|In the project OCP Pieter Rein ten Wolde will combine measures from information theory and ideas from statistical physics to derive the fundamental limit to the prediction accuracy. He will determine how close living cells can come to this limit as set by resource constraints to build and operate the sensing system – protein copies, time, and energy. Finally, he will use this theoretical framework to set up experiments that will make it possible to test whether two specific biological systems, bacteria and yeast cells, have implemented the uncovered design principles for optimal cellular prediction.
|In his COASTMOVE project, Jeroen Aerts will investigate the effects of rising sea levels on migration in coastal areas worldwide. His aim is to develop a simulation model to answer the question “Will people in coastal areas defend their communities and settlements or will they move away?” The ultimate aim of the model is to produce a simulation for all of the world’s coastal areas.
|In his MONOCHROME project, Gijs Wuite will produce the first mechanical map of chromosomes to gain insight into the structure and organization of DNA in chromosomes. Using the cutting-edge technology of ‘optical tweezers’, he can attach chromosomes extracted from cells to microscopic spheres.||SCIENCE||2019|
|Jan Theeuwes (cognitive psychology) has been awarded for his research project entitled ‘What to expect when you are not expecting it: How implicit regularities drive attentional selection’, focusing on implicit learning and how this process affects our perception and attention. Although we already know a lot about ‘statistical learning’ when learning a language or, for example, when learning complex movements, we still don’t know much about how this process affects our perception and attention.
|Professor of Complex Trait Genetics Danielle Posthuma will develop innovative calculation methods and experimental set-ups that can bridge the gap between genetics and neurosciences, applied to brain-related properties.
||SCIENCE / VUmc||2018
|Sergey Nejentsev's research group at Amsterdam UMC receives 2,160,926 euros for their search for new treatments for tuberculosis. This amount will be divided over five years. "New treatment options are desperately needed to win the war against this bacterium," says Professor Nejentsev of the Department of Molecular Cell Biology and Immunology.
|Erwin Peterman will investigate how cells can measure information from their environment. Many of our cells have a cilium, a hair-shaped protuberance, with which they can receive signals from the environment, such as chemical signals (smelling, tasting), mechanical signals (feeling) or light (seeing). The cilium not only works like a kind of antenna, it also looks a bit like this. Peterman will investigate the relationship between the function of the cilium, the structure and a specific continuous transport mechanism in the cilium, IFT (intraflagellar transport).
|Maurice Crul will investigate how the process of integration works for people of Dutch origin if they form a numerical minority in their new living environment. What conditions or circumstances are needed to achieve a silent integration in super-diverse cities?
|Kjeld Eikema will test one of the most successful theories in physics, Quantum Electrodynamics (QED), in a new manner with helium+ ions. QED is an important part of the so-called Standard Model which describes all elementary particles and their interactions.||SCIENCE
|Wim Ubachs searches for physical phenomena beyond the Standard Model of Physics through laser precision measurements in molecules and astronomical observations.||SCIENCE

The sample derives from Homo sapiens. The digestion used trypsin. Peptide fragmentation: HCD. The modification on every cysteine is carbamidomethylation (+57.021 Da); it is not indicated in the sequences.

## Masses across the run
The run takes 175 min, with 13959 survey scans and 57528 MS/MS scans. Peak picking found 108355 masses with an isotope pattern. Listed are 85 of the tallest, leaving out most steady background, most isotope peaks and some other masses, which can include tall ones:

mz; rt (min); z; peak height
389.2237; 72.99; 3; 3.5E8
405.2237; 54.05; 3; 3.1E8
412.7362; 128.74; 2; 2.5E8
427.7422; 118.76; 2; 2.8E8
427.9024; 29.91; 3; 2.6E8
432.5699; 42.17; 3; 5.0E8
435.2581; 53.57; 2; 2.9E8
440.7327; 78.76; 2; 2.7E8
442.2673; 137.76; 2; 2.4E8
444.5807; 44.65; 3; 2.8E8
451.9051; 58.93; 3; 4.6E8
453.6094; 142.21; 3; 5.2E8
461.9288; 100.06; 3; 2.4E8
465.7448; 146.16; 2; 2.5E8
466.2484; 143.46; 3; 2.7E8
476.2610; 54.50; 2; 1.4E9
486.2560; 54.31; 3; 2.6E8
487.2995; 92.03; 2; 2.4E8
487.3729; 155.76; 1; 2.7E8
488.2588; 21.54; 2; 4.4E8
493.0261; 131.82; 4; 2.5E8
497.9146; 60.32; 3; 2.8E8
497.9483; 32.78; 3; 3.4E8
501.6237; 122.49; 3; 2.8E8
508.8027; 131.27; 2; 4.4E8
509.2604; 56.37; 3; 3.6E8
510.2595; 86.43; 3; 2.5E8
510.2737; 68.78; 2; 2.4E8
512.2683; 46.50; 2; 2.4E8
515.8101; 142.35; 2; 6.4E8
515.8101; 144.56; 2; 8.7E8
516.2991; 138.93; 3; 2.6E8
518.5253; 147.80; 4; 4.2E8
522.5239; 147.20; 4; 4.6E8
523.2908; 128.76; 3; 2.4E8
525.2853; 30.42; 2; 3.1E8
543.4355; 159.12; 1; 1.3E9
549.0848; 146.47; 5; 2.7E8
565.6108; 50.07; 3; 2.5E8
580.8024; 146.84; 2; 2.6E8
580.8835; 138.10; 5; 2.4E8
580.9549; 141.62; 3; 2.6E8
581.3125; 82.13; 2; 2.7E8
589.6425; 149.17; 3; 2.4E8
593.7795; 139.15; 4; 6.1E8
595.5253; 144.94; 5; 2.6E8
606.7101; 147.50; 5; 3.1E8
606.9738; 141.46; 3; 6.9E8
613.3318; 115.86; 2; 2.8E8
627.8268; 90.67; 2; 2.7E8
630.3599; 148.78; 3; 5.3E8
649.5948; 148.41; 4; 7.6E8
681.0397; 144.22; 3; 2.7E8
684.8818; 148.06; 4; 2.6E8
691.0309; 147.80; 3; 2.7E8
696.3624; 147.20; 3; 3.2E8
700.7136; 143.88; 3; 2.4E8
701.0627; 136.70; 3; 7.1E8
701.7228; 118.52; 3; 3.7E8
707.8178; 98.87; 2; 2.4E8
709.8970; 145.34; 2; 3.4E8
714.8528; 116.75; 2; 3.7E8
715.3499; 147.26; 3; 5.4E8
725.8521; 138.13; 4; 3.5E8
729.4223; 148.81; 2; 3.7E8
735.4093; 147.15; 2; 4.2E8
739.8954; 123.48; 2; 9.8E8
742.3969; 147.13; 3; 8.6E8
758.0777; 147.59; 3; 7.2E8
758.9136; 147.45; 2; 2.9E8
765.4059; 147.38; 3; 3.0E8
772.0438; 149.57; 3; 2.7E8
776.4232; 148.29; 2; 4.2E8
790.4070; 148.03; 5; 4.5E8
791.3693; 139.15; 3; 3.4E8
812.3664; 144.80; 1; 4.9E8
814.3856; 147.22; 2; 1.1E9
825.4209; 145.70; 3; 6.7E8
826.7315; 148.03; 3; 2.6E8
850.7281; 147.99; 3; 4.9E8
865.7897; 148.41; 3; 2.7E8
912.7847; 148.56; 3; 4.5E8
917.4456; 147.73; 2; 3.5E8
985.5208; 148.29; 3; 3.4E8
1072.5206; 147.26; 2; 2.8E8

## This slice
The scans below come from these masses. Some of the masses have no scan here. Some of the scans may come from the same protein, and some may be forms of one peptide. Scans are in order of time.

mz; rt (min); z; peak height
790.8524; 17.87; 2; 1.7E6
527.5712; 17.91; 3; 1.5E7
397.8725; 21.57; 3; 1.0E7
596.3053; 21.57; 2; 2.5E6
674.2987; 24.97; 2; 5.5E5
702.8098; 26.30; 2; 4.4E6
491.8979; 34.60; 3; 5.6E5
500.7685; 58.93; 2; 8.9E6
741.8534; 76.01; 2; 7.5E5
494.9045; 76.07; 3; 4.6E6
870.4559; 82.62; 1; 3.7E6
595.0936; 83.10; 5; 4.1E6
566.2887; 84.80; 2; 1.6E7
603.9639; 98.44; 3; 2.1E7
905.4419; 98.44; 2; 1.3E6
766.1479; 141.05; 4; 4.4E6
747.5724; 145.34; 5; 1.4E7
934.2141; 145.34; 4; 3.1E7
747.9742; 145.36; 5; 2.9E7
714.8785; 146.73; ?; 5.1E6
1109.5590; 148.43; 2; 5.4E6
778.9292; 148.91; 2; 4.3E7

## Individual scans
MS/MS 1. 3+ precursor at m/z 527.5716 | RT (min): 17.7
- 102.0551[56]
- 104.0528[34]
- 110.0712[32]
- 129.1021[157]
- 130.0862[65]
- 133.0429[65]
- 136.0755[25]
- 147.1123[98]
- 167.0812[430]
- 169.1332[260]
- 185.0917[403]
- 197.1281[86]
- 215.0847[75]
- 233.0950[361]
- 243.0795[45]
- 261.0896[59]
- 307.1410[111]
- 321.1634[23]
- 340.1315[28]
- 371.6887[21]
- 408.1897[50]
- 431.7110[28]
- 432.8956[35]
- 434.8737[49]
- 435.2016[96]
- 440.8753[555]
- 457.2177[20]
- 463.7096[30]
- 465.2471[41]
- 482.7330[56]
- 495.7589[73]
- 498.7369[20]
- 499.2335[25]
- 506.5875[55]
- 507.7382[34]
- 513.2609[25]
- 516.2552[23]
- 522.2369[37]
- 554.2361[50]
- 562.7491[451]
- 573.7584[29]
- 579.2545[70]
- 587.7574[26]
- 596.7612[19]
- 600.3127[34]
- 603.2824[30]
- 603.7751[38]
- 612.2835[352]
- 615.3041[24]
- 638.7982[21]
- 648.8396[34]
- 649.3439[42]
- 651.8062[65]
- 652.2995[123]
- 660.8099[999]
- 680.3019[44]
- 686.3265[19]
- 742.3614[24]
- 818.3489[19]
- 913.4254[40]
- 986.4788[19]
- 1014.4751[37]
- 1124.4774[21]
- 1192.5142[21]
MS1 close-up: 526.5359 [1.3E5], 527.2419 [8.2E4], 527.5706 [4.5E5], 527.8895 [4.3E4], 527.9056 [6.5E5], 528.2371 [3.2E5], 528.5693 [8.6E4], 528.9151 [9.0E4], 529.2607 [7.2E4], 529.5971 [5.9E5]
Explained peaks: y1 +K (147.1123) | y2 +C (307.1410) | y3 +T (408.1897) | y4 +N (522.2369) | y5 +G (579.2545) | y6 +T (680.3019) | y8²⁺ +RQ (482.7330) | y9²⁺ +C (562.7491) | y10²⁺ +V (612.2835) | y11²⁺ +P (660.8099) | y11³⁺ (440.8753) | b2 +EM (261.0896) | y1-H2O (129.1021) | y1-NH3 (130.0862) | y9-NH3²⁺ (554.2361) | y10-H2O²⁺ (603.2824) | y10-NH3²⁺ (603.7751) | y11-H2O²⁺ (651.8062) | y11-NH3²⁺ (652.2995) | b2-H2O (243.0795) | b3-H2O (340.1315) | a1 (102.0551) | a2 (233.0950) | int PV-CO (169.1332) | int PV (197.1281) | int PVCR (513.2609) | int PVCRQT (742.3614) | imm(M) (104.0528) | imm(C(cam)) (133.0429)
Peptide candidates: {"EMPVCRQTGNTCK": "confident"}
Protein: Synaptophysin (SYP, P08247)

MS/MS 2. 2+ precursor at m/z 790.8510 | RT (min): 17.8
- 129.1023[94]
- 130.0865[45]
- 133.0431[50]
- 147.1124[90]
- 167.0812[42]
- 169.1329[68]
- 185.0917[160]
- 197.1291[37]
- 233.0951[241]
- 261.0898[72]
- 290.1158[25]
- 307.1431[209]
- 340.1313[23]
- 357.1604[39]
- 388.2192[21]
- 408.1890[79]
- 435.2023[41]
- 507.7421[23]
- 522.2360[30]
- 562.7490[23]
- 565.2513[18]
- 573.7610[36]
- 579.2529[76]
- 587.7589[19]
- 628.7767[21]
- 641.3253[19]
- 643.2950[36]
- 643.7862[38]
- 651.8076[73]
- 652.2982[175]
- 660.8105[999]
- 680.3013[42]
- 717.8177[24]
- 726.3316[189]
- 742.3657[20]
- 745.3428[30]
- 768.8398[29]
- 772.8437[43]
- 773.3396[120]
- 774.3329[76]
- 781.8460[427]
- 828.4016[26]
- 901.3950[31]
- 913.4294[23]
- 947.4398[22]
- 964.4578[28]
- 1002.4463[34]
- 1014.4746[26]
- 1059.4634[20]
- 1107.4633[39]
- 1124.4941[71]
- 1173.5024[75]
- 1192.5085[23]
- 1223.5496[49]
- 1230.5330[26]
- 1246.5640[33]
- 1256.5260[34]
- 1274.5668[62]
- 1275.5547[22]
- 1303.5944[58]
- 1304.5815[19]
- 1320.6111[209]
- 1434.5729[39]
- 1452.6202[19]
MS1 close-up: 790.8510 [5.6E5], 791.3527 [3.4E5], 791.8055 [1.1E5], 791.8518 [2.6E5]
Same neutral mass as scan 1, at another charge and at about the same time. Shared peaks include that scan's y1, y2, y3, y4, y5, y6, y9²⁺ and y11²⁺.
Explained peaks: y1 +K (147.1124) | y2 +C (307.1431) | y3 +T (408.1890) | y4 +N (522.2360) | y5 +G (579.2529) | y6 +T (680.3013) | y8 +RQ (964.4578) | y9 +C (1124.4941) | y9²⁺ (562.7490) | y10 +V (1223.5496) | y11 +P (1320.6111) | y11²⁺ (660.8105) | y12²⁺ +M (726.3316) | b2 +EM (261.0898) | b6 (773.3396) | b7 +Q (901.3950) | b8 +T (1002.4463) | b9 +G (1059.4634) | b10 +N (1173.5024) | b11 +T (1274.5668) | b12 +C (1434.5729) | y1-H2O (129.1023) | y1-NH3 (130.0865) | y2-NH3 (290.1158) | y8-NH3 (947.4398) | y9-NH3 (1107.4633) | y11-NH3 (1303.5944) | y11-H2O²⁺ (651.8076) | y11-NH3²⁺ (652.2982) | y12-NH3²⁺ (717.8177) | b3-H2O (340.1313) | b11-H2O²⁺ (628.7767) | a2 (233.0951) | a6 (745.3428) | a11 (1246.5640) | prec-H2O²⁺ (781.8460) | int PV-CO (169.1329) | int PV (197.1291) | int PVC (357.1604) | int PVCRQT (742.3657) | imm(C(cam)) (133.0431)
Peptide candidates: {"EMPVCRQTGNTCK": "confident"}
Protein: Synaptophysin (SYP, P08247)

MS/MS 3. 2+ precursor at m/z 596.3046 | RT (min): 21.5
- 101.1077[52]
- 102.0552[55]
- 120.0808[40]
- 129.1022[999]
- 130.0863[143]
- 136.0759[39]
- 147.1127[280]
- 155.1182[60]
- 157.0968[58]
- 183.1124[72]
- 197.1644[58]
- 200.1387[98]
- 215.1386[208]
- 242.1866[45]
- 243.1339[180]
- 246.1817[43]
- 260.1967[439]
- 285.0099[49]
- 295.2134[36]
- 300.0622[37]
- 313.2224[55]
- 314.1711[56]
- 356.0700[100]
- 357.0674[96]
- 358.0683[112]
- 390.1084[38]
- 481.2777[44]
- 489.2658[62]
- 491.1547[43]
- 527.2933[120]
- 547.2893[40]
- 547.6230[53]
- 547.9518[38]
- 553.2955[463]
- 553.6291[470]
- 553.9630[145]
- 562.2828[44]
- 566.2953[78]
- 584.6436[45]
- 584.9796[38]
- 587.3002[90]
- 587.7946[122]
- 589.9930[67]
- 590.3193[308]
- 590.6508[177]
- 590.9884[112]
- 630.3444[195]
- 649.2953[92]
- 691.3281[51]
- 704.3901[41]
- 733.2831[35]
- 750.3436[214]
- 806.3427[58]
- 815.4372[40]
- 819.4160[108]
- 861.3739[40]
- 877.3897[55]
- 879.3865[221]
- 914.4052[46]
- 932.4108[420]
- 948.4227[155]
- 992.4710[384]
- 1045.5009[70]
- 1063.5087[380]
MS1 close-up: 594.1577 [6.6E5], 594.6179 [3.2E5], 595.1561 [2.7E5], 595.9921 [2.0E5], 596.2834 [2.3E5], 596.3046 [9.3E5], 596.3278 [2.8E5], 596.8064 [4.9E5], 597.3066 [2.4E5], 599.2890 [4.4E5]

|Eus Van Someren applies large-scale internet and ambulatory assessment, MRI and HD-EEG for early detection of insomniacs at risk of depression and for optimization of preventive interventions.||SCIENCE
|Yvette van Kooyk uses new nanotechnologies to develop vaccines against infectious diseases and cancer.||VUmc||2013|
|Bert Klandermans does international comparative research into participation in political parties and protest movements.||FSW||2013|
|Marlies Glasius will investigate how authoritarian rule is affected by and responding to globalisation of information and communication, association, and people movement.||FSW||2012|
|Aat Liefbroer studies cross-national variation in the links between childhood disadvantage, family formation, and later-life outcomes.||FSW||2012|
|Matthijs Verhage investigates the gene networks responsible for the secretion of chemical signals from nerve cells in our brain.||VUmc / SCIENCE||2012|
|Jan Theeuwes investigates the effects of (monetary) rewards on visual perception and attention.||FGB||2012|
|Piet Mulders conducts research on the quark and gluon structure of subatomic particles to provide new ideas for experiments to uncover the secrets underlying the Standard Model of Particle Physics.||SCIENCE
|Gert Kwakkel investigates the role of brain plasticity for recovery of body functions and activities after stroke.||VUmc / SCIENCE||2011|
|Cees Withagen and Rick van der Ploeg investigate pitfalls and paradoxes in the design of climate policy.||SBE
|In nature the pigments important in photosynthesis are bound to proteins. Rienk van Grondelle will use ultrafast lasers to study how the protein environment has optimized the process of photosynthesis.||SCIENCE
|Erik Verhoef investigates the functioning, failing, and steering networks in movement and transport.||SBE
|Gary Marks investigates the causes and consequences of a major policy development—multilevel governance—the dispersion of authority away from central states to subnational and supranational levels.||FSW||2009|
|Dorret Boomsma conducts research on the role played by genetic factors in the differences between people in terms of illness, health and behaviour.||FGB||2008|
|Andrew Tanenbaum conducts research on reliable and safe system software.||SCIENCE